Circumcision Helps Men to Develop Better Hygiene
Circumcision develops viable hygiene practices because of the ease experienced in cleaning the penis area. This organ calls for keen attention when washing because it can act as a habitat for germs causing diseases. Castro-Vazquez (4) states that infant penile hygiene is accelerated by male circumcision. It ensures that individuals can maintain good health and prevent themselves from diseases due to improved hygiene practices. The penis is a vital organ prone to various adverse outcomes if males fail to wash it appropriately. The removal of the foreskin paves the way for effective cleaning practices. Despite circumcision being an essential action that protects men against UTIs and STIs and enables them to develop better hygiene, it is prone to genital mutilation and excessive bleeding if not appropriately facilitated.
Circumcision might lead to genital mutilation and excessive bleeding if the practitioner handling the process fails to take adequate care and caution. For example, among communities that practice neonatal circumcision, there is a higher likelihood of genital mutilation. As Sorokan et al. (311) state, neonatal circumcision could expose young ones to inappropriate conditions such as mutilations. It would be appropriate to allow children to have autonomy in circumcision decision-making processes. Also, there is a risk of excessive bleeding that might lead to anemia. These challenges deter the impacts attributed to the circumcision process.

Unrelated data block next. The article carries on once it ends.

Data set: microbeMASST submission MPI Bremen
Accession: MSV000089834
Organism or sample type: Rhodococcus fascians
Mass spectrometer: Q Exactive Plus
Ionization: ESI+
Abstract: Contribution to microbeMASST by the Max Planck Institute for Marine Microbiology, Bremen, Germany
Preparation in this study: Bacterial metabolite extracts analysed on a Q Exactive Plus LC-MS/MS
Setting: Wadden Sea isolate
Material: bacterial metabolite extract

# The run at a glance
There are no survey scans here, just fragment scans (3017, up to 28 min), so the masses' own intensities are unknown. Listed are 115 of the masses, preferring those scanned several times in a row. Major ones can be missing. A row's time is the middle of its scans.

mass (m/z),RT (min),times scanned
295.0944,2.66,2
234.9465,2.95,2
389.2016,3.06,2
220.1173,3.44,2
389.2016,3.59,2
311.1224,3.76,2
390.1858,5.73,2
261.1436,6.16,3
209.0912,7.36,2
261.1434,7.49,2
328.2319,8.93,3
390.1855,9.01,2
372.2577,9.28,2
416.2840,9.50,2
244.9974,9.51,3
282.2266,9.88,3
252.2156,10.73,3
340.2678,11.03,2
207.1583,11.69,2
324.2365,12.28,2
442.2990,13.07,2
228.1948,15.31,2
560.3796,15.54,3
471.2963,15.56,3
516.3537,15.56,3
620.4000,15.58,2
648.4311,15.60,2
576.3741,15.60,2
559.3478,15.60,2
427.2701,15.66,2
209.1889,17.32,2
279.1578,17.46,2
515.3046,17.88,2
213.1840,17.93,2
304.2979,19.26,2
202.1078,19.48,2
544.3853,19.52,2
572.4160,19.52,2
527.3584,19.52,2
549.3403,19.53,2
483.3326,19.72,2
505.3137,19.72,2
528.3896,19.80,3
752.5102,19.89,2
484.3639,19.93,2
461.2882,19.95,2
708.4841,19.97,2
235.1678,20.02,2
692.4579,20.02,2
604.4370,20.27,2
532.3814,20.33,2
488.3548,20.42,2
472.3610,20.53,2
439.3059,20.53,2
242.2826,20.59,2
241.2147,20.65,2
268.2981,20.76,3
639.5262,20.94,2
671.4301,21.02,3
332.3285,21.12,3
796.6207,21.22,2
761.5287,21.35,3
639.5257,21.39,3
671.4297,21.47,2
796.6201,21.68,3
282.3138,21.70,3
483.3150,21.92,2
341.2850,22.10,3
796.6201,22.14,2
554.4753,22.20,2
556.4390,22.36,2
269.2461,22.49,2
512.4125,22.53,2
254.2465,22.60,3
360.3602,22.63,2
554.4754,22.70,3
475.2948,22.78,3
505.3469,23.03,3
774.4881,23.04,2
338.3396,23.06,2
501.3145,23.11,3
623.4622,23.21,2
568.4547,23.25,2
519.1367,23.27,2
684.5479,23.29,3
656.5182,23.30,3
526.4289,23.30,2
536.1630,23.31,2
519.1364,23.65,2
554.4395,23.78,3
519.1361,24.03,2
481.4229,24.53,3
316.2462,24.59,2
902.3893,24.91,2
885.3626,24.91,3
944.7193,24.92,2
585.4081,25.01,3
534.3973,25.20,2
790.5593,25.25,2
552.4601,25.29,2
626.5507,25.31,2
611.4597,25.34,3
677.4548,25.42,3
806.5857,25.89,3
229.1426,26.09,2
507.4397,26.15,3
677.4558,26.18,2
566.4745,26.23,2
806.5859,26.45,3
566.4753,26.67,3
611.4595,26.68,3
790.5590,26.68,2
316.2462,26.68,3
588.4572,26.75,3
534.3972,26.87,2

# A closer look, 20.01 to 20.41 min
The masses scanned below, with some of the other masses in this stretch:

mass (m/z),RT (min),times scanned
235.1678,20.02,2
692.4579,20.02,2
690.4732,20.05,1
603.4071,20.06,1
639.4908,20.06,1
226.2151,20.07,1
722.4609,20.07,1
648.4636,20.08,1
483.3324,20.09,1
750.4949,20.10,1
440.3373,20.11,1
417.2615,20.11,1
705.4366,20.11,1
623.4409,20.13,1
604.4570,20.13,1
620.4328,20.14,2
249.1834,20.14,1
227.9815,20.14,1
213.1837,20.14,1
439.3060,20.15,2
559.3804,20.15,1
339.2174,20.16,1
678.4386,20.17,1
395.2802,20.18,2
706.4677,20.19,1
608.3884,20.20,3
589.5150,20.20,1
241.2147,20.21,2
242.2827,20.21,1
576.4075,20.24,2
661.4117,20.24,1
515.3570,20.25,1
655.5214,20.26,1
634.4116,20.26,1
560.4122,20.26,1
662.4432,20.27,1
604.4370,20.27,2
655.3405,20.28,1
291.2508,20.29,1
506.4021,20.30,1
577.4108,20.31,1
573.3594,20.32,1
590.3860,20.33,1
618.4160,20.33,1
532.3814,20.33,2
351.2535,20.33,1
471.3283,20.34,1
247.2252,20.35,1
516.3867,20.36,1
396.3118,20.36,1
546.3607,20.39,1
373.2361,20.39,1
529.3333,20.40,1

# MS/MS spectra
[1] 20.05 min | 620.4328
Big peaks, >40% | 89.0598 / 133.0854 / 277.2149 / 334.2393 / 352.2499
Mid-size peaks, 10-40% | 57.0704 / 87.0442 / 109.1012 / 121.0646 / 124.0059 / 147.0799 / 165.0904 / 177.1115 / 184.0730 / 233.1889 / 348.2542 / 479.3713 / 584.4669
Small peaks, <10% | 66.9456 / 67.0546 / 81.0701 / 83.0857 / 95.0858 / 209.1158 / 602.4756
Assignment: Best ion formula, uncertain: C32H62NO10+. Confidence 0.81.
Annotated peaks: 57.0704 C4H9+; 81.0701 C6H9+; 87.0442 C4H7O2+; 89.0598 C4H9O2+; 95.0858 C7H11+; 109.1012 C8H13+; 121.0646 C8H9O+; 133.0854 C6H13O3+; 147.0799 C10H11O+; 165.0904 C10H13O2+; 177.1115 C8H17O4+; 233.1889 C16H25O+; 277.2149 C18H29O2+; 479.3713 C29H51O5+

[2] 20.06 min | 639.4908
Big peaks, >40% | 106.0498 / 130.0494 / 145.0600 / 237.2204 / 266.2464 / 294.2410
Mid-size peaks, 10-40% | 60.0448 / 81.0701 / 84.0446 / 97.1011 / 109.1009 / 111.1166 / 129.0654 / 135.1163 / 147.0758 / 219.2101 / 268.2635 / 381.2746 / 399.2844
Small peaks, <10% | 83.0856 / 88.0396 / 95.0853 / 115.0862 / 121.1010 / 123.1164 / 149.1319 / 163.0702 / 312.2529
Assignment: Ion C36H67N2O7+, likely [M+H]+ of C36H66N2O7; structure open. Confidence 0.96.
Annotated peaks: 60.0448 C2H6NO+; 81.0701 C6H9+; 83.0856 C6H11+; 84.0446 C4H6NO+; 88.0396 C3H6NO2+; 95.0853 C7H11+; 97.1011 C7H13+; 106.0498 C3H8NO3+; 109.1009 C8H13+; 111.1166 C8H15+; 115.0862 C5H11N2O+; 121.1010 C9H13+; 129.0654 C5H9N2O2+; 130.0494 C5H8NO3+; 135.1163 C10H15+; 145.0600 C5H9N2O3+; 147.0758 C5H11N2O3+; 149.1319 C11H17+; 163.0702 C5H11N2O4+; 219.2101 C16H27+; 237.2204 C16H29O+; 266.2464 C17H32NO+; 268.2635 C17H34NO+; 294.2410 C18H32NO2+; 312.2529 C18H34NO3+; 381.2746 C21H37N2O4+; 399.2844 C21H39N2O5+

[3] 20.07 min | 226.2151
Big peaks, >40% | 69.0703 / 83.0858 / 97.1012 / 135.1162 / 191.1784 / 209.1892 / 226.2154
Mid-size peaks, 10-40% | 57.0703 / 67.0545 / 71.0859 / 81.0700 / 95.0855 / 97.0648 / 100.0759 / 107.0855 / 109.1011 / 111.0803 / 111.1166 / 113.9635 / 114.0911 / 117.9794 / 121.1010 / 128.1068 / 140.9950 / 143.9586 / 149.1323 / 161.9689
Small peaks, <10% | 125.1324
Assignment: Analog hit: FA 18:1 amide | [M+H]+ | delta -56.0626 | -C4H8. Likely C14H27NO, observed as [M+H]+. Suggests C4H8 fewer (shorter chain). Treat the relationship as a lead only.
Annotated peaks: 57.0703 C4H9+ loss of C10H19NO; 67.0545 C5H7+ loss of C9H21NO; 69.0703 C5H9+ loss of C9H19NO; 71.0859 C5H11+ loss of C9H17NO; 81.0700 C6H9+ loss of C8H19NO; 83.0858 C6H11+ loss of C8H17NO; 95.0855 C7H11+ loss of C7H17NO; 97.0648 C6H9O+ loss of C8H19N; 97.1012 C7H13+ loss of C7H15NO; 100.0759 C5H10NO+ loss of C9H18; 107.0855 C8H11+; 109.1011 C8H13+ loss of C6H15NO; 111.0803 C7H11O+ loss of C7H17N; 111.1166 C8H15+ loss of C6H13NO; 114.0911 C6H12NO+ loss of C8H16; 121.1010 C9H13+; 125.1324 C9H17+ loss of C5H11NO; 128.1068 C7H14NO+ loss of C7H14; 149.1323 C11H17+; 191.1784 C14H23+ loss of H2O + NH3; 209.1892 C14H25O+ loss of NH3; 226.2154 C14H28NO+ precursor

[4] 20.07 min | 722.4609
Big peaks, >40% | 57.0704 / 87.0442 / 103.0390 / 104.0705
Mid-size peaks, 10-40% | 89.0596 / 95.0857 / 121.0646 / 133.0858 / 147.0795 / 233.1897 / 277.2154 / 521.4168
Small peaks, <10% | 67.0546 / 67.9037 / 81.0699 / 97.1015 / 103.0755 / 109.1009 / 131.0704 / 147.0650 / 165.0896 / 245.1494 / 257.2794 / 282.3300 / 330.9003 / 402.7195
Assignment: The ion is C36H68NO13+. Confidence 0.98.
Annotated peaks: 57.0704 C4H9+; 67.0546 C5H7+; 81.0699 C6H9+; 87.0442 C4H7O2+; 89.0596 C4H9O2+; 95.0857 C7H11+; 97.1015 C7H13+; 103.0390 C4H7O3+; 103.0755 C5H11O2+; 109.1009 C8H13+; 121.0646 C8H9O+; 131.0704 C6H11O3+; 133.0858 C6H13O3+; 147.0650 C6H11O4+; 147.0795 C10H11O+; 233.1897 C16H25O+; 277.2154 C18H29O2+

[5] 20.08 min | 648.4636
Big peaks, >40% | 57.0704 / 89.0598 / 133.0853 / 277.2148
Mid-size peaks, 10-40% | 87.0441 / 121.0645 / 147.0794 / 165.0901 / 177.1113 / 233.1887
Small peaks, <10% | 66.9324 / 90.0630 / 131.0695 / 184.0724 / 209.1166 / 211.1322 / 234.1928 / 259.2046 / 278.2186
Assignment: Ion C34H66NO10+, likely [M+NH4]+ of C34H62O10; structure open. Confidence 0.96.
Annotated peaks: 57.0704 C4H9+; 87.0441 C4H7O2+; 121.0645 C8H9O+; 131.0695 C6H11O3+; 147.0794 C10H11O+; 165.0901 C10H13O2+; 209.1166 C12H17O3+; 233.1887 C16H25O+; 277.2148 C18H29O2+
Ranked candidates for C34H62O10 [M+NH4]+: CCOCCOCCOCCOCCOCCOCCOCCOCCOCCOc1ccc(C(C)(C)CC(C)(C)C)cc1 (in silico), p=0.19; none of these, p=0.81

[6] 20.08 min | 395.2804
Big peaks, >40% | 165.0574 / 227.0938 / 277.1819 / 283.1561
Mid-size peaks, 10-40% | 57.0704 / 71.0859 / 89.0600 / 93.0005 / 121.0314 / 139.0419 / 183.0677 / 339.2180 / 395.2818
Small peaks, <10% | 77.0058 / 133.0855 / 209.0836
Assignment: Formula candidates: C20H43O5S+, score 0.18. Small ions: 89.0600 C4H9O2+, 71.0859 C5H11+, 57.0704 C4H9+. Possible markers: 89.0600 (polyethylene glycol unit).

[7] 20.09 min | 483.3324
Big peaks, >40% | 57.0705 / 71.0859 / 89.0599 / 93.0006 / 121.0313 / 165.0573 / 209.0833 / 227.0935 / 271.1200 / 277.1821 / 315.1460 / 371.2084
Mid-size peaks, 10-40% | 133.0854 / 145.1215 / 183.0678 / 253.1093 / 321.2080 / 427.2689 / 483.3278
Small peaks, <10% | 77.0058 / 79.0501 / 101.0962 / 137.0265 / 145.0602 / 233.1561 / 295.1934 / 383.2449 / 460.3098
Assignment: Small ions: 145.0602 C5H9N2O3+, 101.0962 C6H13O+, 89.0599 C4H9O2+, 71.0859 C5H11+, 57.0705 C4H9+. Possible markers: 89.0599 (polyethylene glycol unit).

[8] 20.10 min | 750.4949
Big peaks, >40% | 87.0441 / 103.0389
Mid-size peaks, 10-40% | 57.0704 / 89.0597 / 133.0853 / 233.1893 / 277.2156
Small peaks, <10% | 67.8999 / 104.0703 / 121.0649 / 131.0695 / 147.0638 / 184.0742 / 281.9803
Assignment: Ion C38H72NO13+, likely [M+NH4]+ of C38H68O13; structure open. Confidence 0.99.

Circumcision remains an essential process that has massive health benefits for male populations. It enables men to protect themselves against UTIs and STIs. Notably, men develop better hygiene practices when circumcised. Even though the process might lead to excessive bleeding and genital mutilation either intentionally or accidentally, it remains one of the essential steps in a man’s life. However, the benefits overlie these challenges to make circumcision one of the common social, cultural, and medical practices globally. All males must look forward to circumcision as it offers optimal health benefits.
Castro-Vázquez, Genaro. “Paediatric male circumcision and penile hygiene: A Japanese mothers’ view.” Anthropology & Medicine 20.3 (2013): 299-310.
Eisenberg, Michael L., et al. “The relationship between neonatal circumcision, urinary tract infection, and health.” The world journal of men’s health 36.3 (2018): 176-182.
El-Gohary, M. Amin. “Circumcision: History, Philosophy, and Facts.” Open Journal of Urology 5.08 (2015): 114.
Friedman, B., et al. “Pros and cons of circumcision: An evidence-based overview.” Clinical Microbiology and Infection 22.9 (2016): 768-774.
Hayashi, Yutaro, and Kenjiro Kohri. “Circumcision related to urinary tract infections, sexually transmitted infections, human immunodeficiency virus infections, and penile and cervical cancer.” International Journal of Urology 20.8 (2013): 769-775.
MacNeily, Andrew E., and Kourosh Afshar. “Circumcision and non-HIV sexually transmitted infections.” Canadian Urological Association Journal 5.1 (2011): 58.
Sorokan, S. Todd, et al. “Newborn male circumcision.” Paediatrics & child health 20.6 (2015): 311-315.